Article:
We’ve said this before, and we can’t say it enough: There are 46,000 children enrolled in Detroit Public Schools. Michigan cannot be a successful state if we allow them to become collateral damage.

They are counting on you.___

Midland Daily News. May 3, 2016

Age change gives young offenders a better shot at rehabilitation.

When does a child officially graduate into adulthood?

This is a loaded question with many answers. Is it high school graduation? Is it a certain birthday? Is it ceremonial, such as a religious ceremony or an important milestone? Is it moving out of the parents’ home?

There is no one good answer in a broad sense, but in a legal sense, it happens at a few different ages in Michigan.

A citizen cannot vote or be drafted until the age of 18. However, at 17, alleged criminals are automatically tried as adults. Michigan is one of nine states to have a threshold of 17.

That could change after a bipartisan push to raise Michigan’s age for adult offenders from 17 to 18 received a major lift in the Legislature. The Republican-controlled House approved a 20-bill package on Wednesday and Thursday; every bill won support from at least 90 members of the 110-seat chamber.

The legislation would define 17-year-olds as juveniles and make other changes. Those include prohibiting youths under 18 from being detained in adult facilities - even if they are segregated from older offenders - and no longer requiring judges to put extra weight on the seriousness of a crime and a juvenile’s prior record when considering if the offender should be sentenced as an adult.

This is a needed change.

For serious crimes, the state has always had the opportunity to try juveniles as adults. However, if this passes, it will hopefully allow 17-year-old offenders who commit minor crimes to rehabilitate without the offense following them through adulthood.

Prosecutors already had some recourse to rehab young offenders through the Holmes Youthful Trainee Act. This is a special classification where those 17-24 who are charged with crimes could end their sentencing with a clean record if all terms are completed. We have seen this Act regularly used in Midland County.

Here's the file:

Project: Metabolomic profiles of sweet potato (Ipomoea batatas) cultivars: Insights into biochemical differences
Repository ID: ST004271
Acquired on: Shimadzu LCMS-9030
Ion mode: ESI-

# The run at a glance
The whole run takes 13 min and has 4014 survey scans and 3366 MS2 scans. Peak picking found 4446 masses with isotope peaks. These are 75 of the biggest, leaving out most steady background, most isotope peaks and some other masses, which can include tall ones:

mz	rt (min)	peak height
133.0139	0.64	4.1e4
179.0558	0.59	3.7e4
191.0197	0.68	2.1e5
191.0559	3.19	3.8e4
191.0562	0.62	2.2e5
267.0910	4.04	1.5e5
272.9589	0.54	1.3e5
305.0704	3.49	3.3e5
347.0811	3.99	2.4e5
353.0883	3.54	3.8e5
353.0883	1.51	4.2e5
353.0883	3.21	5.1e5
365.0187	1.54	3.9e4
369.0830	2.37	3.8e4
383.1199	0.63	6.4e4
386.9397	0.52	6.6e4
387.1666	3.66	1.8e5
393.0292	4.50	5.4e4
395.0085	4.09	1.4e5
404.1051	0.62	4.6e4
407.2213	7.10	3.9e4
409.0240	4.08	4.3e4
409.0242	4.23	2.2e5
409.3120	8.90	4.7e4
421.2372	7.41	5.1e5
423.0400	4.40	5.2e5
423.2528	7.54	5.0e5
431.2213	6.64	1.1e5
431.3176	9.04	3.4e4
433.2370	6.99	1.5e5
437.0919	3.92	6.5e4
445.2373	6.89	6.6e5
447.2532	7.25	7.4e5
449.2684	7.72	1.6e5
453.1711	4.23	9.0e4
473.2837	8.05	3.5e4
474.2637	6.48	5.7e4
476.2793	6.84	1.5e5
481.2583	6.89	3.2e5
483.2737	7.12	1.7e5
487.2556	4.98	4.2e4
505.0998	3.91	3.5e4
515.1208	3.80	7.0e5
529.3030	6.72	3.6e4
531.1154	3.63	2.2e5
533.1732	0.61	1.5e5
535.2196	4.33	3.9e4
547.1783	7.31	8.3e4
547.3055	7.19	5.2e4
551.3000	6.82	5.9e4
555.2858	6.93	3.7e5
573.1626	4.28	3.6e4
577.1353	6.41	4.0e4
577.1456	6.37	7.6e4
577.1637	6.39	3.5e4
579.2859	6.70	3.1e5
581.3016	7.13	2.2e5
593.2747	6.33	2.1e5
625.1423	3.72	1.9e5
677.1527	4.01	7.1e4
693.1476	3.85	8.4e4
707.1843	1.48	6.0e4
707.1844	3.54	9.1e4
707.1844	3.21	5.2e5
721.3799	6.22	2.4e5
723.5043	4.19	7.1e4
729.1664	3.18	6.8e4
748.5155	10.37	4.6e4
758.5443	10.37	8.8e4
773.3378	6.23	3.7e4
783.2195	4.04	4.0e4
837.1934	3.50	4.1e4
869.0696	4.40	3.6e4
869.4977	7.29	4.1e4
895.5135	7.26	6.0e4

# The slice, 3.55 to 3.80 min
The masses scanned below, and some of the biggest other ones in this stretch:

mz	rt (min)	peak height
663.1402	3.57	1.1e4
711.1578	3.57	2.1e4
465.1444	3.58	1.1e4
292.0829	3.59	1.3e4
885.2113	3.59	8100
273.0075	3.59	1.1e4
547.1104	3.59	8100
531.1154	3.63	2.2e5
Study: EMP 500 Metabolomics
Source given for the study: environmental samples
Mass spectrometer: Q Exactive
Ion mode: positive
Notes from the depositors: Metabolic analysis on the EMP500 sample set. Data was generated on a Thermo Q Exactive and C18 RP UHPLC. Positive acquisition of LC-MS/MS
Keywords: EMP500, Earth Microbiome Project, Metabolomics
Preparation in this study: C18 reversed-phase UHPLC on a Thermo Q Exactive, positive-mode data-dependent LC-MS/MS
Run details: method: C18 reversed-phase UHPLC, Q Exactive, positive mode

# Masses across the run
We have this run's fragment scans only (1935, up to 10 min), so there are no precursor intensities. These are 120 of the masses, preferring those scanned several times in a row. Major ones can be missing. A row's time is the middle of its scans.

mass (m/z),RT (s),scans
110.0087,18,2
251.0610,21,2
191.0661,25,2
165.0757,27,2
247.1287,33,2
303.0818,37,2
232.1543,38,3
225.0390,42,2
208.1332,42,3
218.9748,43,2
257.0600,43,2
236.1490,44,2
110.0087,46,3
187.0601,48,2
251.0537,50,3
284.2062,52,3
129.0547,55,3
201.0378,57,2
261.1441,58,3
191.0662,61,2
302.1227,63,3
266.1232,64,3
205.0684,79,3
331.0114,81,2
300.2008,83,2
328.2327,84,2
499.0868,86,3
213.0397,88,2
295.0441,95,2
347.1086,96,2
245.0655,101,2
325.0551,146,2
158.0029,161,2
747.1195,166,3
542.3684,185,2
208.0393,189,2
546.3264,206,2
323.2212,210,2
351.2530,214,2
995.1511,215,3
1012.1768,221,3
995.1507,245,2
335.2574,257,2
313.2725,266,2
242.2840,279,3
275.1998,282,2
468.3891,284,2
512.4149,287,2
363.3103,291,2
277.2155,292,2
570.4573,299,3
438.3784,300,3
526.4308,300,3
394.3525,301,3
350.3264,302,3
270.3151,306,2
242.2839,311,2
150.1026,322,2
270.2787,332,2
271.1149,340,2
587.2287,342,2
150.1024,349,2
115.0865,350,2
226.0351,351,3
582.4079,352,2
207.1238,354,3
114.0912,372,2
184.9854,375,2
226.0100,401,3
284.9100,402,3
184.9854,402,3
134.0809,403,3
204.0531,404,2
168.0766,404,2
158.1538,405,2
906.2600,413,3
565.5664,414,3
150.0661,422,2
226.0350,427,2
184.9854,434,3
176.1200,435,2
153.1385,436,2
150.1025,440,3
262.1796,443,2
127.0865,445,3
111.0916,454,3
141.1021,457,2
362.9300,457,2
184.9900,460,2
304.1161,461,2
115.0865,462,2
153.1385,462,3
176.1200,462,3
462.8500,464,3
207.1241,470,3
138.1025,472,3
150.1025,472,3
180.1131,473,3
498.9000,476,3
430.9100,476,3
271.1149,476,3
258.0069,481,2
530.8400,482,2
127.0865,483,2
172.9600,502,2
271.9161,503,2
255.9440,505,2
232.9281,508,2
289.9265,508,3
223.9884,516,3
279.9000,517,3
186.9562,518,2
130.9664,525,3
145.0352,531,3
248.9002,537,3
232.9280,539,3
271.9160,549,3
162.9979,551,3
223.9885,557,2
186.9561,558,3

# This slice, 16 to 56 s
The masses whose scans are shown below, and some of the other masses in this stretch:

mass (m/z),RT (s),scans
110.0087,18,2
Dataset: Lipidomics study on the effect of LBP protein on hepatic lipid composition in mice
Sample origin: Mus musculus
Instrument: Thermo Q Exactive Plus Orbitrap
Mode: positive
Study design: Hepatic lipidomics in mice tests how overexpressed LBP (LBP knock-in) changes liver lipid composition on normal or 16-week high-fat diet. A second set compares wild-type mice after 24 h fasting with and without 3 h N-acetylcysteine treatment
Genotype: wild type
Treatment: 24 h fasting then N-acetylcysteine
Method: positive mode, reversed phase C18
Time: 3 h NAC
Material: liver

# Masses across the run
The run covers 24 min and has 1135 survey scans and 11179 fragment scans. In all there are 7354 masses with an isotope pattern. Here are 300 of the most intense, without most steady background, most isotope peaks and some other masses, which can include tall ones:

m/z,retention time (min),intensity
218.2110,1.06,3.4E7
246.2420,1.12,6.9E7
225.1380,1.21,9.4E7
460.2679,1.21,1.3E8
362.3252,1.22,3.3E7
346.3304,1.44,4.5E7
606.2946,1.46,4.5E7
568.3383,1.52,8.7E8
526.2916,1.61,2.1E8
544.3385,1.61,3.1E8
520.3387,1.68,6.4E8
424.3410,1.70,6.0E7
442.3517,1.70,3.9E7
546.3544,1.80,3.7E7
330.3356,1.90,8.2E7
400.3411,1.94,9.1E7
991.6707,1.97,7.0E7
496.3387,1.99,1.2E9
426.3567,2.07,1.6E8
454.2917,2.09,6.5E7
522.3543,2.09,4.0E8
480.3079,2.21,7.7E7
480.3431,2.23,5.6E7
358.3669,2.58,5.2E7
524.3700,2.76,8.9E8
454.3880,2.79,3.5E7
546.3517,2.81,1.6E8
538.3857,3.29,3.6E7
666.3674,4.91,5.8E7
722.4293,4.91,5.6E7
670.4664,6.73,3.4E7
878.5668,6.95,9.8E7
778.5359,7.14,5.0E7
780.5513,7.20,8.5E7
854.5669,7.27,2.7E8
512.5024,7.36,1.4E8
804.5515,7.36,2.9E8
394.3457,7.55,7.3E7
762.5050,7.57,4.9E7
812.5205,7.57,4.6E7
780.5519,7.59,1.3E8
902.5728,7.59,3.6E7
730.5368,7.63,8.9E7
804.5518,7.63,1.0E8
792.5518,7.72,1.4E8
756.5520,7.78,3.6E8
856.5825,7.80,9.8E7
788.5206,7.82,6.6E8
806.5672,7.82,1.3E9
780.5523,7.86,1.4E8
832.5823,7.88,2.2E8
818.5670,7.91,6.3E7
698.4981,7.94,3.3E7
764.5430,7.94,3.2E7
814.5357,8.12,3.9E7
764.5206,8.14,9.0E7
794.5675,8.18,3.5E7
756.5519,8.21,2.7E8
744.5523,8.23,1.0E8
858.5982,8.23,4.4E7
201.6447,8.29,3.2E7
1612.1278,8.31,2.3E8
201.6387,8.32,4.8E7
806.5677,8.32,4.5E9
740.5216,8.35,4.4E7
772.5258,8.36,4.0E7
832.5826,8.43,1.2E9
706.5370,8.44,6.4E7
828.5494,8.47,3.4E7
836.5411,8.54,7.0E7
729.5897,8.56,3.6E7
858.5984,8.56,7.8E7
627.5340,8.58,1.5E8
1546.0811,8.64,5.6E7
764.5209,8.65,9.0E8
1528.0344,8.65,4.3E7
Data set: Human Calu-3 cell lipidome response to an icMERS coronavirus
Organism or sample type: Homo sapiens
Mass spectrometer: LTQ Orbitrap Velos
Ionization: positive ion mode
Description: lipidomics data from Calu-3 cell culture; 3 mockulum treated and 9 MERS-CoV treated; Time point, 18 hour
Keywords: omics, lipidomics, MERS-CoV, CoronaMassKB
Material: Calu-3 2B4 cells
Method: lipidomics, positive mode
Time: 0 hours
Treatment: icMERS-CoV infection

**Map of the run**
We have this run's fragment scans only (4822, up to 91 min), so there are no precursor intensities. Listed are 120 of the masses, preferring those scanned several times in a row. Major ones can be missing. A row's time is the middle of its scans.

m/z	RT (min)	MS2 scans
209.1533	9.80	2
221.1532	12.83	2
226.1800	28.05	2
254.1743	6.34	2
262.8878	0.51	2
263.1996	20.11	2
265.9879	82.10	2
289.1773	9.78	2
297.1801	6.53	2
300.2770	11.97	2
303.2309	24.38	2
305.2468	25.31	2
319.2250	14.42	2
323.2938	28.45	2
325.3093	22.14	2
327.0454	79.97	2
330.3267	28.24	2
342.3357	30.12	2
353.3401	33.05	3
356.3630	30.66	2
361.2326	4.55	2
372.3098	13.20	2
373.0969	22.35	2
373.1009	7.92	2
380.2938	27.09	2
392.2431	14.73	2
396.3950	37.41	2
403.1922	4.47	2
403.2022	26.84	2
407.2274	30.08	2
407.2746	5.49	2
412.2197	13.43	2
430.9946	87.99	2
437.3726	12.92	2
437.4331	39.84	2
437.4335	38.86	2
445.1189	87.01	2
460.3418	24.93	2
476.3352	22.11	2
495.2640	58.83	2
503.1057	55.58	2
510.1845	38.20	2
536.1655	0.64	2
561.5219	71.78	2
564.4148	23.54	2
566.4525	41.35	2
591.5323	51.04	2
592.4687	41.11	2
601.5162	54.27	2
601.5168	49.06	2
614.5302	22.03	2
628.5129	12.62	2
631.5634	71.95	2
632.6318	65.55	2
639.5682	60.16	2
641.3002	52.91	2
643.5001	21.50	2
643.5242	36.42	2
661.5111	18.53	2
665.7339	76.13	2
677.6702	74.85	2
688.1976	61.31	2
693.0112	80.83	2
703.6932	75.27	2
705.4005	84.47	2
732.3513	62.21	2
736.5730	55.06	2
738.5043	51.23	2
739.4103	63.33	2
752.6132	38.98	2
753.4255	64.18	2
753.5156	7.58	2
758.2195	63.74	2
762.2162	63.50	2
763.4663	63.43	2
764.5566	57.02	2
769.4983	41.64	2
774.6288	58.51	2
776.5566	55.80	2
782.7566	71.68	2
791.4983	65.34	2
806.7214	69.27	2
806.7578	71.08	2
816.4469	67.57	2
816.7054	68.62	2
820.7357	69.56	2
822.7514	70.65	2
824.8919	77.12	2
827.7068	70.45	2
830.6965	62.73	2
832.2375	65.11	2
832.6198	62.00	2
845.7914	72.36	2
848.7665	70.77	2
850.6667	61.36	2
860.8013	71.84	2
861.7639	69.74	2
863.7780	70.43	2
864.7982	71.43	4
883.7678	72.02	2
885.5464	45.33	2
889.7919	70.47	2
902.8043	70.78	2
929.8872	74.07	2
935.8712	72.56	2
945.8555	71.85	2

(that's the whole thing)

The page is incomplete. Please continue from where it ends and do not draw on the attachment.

Rehabilitation is the key in punishment and we think raising the age to 18 will allow more offenders to prove they can change.___

The Detroit News. May 5, 2016

What will the GOP stand for under Trump?

What does it mean to be a Republican with Donald Trump as the standard bearer of the Grand Old Party?

A political party typically stands a presidential candidate who reflects its core values and pledges to press the agenda important to its members. If that is to be true for Republicans this year, the GOP platform will have to radically shift to accommodate those Trump positions that are out of line with traditional Republican principles.

Republicans have embraced conservative, pro-growth policies aimed at lightening the government’s touch on the economy. That has meant backing free trade agreements and allowing corporations broad freedom in handling their own affairs.

That’s not Donald Trump. For someone who boasts of his dominance of the free markets, Trump strikes an almost socialist pose on some issues, trade in particular. He would roll back free trade agreements and impose stiff penalties on those companies like Ford Motor Co. that choose, for business reasons, to move production to Mexico or elsewhere. And he backs higher taxes on the investor class.

Though Republicans have taken a hard line on those who enter the country illegally, conservatives have supported legal immigration that allows employers to find the skilled workers they need. That’s not Trump, either. The presumptive GOP nominee would shut the door to nearly all immigrants, regardless of the skill set they bring.

On foreign affairs, Trump has declared himself an America Firster, preaching self-interest and isolationism. Republicans have seen a strong national defense as requiring the United States to intervene abroad to support our allies and stop threats before they reach our borders.

Republicans also view America as the unquestioned world leader. Trump is in the business of demeaning heads of state and acting the bully, and mimics President Obama in his view that other countries should defend themselves.

Trump has alienated broad swaths of the population, including Mexicans, Muslims and women. That would also seemingly conflict with the GOP’s efforts to erect a bigger political tent.